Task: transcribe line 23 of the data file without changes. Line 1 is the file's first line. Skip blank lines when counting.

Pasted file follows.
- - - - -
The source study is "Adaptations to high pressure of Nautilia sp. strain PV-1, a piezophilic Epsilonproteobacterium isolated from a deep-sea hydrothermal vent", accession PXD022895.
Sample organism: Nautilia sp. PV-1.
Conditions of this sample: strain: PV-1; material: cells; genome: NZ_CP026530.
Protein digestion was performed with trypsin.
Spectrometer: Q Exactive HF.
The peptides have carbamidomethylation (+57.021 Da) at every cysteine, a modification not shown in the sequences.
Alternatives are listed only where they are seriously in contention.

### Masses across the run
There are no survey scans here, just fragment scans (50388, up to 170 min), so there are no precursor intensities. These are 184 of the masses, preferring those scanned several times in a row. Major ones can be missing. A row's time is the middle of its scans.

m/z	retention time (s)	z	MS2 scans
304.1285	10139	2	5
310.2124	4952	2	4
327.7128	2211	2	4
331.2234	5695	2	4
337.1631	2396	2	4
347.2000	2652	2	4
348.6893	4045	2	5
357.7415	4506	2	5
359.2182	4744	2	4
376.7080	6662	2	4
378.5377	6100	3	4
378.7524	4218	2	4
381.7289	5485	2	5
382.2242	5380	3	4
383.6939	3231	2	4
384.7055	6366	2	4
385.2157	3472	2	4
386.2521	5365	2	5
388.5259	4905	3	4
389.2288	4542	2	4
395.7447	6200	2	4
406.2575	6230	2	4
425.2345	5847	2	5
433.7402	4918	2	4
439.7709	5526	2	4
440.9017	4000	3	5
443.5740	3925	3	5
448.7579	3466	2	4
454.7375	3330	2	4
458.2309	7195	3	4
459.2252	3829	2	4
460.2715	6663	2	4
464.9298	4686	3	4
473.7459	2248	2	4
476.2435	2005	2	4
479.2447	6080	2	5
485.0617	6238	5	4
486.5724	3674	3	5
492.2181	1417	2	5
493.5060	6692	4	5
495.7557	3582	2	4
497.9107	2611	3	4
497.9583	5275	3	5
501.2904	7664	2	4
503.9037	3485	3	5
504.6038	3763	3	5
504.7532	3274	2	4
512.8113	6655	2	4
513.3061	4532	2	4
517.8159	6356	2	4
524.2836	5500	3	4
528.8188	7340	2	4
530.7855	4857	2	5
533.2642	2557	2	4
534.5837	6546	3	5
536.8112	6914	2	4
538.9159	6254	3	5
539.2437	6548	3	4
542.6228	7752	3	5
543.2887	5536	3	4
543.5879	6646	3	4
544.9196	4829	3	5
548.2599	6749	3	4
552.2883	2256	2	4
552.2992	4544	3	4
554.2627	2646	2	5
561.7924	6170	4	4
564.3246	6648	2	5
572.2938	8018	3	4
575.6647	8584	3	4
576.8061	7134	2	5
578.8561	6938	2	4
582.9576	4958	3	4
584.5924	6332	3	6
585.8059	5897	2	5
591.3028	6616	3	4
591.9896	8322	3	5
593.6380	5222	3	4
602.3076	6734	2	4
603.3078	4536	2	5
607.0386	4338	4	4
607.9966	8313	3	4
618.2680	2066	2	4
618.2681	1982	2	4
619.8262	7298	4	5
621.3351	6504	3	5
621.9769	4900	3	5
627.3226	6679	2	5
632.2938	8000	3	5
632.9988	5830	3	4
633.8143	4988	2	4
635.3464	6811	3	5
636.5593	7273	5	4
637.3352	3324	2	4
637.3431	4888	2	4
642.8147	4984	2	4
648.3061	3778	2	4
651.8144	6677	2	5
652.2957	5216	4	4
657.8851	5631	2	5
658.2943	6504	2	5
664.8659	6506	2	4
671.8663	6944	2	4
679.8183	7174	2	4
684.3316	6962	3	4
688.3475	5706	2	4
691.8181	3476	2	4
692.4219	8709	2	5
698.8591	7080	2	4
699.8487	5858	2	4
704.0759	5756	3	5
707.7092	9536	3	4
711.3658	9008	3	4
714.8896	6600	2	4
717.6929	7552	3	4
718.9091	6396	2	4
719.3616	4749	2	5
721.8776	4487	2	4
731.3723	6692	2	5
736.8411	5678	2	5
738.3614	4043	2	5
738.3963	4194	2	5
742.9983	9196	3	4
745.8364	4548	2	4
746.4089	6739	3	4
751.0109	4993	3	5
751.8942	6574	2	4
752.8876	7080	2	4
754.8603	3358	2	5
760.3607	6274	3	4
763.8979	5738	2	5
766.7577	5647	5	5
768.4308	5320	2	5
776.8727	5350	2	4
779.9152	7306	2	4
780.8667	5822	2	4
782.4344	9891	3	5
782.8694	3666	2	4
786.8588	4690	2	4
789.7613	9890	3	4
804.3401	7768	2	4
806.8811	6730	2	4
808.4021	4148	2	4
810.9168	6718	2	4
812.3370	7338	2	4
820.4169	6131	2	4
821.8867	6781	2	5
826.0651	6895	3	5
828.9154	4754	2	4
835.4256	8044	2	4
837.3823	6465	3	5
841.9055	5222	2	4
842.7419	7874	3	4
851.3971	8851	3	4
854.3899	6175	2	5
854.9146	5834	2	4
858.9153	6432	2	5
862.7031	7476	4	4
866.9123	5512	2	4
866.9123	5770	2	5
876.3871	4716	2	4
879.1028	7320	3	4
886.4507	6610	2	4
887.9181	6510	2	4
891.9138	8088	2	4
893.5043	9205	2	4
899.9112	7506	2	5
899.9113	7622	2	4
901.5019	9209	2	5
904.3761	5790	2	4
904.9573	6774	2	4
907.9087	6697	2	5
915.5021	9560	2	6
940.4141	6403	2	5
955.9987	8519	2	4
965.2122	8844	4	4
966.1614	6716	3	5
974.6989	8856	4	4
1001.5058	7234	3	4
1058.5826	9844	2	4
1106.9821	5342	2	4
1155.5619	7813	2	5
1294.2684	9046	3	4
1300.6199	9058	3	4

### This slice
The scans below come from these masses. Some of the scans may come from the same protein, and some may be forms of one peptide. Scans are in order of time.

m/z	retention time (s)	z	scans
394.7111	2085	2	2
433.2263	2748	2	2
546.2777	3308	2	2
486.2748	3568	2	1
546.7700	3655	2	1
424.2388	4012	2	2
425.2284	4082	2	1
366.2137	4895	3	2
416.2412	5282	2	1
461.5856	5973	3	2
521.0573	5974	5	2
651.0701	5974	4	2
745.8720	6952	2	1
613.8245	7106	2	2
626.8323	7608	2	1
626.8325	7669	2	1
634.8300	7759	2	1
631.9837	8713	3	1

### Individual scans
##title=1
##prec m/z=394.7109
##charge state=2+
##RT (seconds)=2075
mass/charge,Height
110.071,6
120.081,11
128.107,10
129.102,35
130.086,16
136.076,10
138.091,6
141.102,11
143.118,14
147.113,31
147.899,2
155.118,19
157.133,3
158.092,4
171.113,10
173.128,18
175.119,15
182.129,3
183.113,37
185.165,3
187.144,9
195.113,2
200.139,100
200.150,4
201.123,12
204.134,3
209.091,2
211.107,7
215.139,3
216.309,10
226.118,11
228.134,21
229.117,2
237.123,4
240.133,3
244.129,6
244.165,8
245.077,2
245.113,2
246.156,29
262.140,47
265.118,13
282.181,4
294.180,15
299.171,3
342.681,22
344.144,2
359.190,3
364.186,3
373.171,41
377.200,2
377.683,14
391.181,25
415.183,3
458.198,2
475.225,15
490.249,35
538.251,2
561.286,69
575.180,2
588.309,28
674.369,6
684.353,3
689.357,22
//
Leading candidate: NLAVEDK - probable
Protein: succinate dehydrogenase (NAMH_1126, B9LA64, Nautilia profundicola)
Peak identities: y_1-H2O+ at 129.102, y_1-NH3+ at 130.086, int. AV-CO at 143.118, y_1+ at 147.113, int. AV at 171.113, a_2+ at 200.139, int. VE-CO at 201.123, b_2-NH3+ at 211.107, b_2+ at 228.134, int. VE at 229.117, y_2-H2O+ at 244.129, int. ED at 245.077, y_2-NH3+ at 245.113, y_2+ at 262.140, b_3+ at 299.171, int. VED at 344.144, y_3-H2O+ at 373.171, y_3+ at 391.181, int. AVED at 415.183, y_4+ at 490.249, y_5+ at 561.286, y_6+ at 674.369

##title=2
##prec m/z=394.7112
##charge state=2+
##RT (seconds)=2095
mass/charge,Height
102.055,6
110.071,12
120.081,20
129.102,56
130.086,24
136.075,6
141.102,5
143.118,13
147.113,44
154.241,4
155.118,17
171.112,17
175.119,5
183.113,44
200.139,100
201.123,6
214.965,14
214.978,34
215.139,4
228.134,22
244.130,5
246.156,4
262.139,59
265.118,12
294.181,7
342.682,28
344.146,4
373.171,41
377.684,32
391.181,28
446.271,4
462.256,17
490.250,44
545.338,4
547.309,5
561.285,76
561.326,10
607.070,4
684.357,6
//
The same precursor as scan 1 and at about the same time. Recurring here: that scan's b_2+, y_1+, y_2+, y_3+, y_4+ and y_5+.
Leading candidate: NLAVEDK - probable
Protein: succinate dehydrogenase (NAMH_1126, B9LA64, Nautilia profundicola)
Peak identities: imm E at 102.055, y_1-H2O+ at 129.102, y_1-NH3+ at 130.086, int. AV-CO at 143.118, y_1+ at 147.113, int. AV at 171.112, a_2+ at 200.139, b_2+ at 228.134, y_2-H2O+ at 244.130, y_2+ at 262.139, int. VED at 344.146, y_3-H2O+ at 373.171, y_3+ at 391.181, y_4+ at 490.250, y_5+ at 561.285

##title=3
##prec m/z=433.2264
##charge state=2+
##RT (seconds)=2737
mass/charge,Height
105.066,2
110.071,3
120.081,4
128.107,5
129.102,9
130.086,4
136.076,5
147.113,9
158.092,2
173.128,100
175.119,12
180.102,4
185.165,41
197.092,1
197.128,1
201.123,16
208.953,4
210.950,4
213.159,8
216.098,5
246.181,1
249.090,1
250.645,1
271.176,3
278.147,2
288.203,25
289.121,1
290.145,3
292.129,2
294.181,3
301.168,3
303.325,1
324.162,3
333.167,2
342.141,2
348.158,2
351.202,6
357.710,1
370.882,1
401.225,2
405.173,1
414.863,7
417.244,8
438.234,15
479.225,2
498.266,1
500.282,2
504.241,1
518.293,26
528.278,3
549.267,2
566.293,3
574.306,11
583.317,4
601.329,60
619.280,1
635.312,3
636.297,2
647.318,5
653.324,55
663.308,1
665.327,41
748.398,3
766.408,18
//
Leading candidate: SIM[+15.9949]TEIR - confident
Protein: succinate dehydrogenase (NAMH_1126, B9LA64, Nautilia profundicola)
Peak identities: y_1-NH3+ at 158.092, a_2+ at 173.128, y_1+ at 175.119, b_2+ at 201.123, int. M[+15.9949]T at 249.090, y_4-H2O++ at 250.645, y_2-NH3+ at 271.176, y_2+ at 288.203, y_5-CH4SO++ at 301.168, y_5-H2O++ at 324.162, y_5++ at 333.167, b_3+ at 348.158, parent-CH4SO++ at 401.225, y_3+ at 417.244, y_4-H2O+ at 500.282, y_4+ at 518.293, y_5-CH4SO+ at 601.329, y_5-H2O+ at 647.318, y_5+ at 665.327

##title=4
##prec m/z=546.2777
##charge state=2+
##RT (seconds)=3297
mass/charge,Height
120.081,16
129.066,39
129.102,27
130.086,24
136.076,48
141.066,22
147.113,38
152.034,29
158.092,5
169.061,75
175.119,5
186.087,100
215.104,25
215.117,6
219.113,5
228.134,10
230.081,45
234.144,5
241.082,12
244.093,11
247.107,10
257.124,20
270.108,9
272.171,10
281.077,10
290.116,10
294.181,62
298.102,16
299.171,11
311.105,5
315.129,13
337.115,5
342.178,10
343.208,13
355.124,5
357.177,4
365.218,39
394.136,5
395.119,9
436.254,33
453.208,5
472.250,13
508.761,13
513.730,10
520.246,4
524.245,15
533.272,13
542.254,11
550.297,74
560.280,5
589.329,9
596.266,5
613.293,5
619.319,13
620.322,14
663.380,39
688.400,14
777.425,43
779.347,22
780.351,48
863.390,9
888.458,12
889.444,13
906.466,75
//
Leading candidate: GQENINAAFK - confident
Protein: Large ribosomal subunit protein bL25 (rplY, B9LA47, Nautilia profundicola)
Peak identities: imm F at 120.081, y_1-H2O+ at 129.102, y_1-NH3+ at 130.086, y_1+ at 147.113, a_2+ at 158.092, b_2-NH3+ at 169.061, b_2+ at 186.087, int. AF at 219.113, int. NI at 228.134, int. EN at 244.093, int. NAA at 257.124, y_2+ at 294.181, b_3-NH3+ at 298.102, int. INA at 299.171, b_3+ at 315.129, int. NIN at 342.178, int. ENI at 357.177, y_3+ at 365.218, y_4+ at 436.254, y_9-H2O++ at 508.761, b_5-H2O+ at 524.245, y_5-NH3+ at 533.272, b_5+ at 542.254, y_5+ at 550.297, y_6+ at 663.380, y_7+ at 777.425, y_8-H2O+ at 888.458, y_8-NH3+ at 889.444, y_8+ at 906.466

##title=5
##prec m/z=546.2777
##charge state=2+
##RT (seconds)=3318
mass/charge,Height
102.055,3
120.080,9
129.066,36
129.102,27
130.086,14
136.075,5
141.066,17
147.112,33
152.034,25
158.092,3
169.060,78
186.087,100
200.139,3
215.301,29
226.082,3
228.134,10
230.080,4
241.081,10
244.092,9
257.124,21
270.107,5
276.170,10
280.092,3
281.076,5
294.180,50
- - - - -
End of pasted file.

381.7289	5485	2	5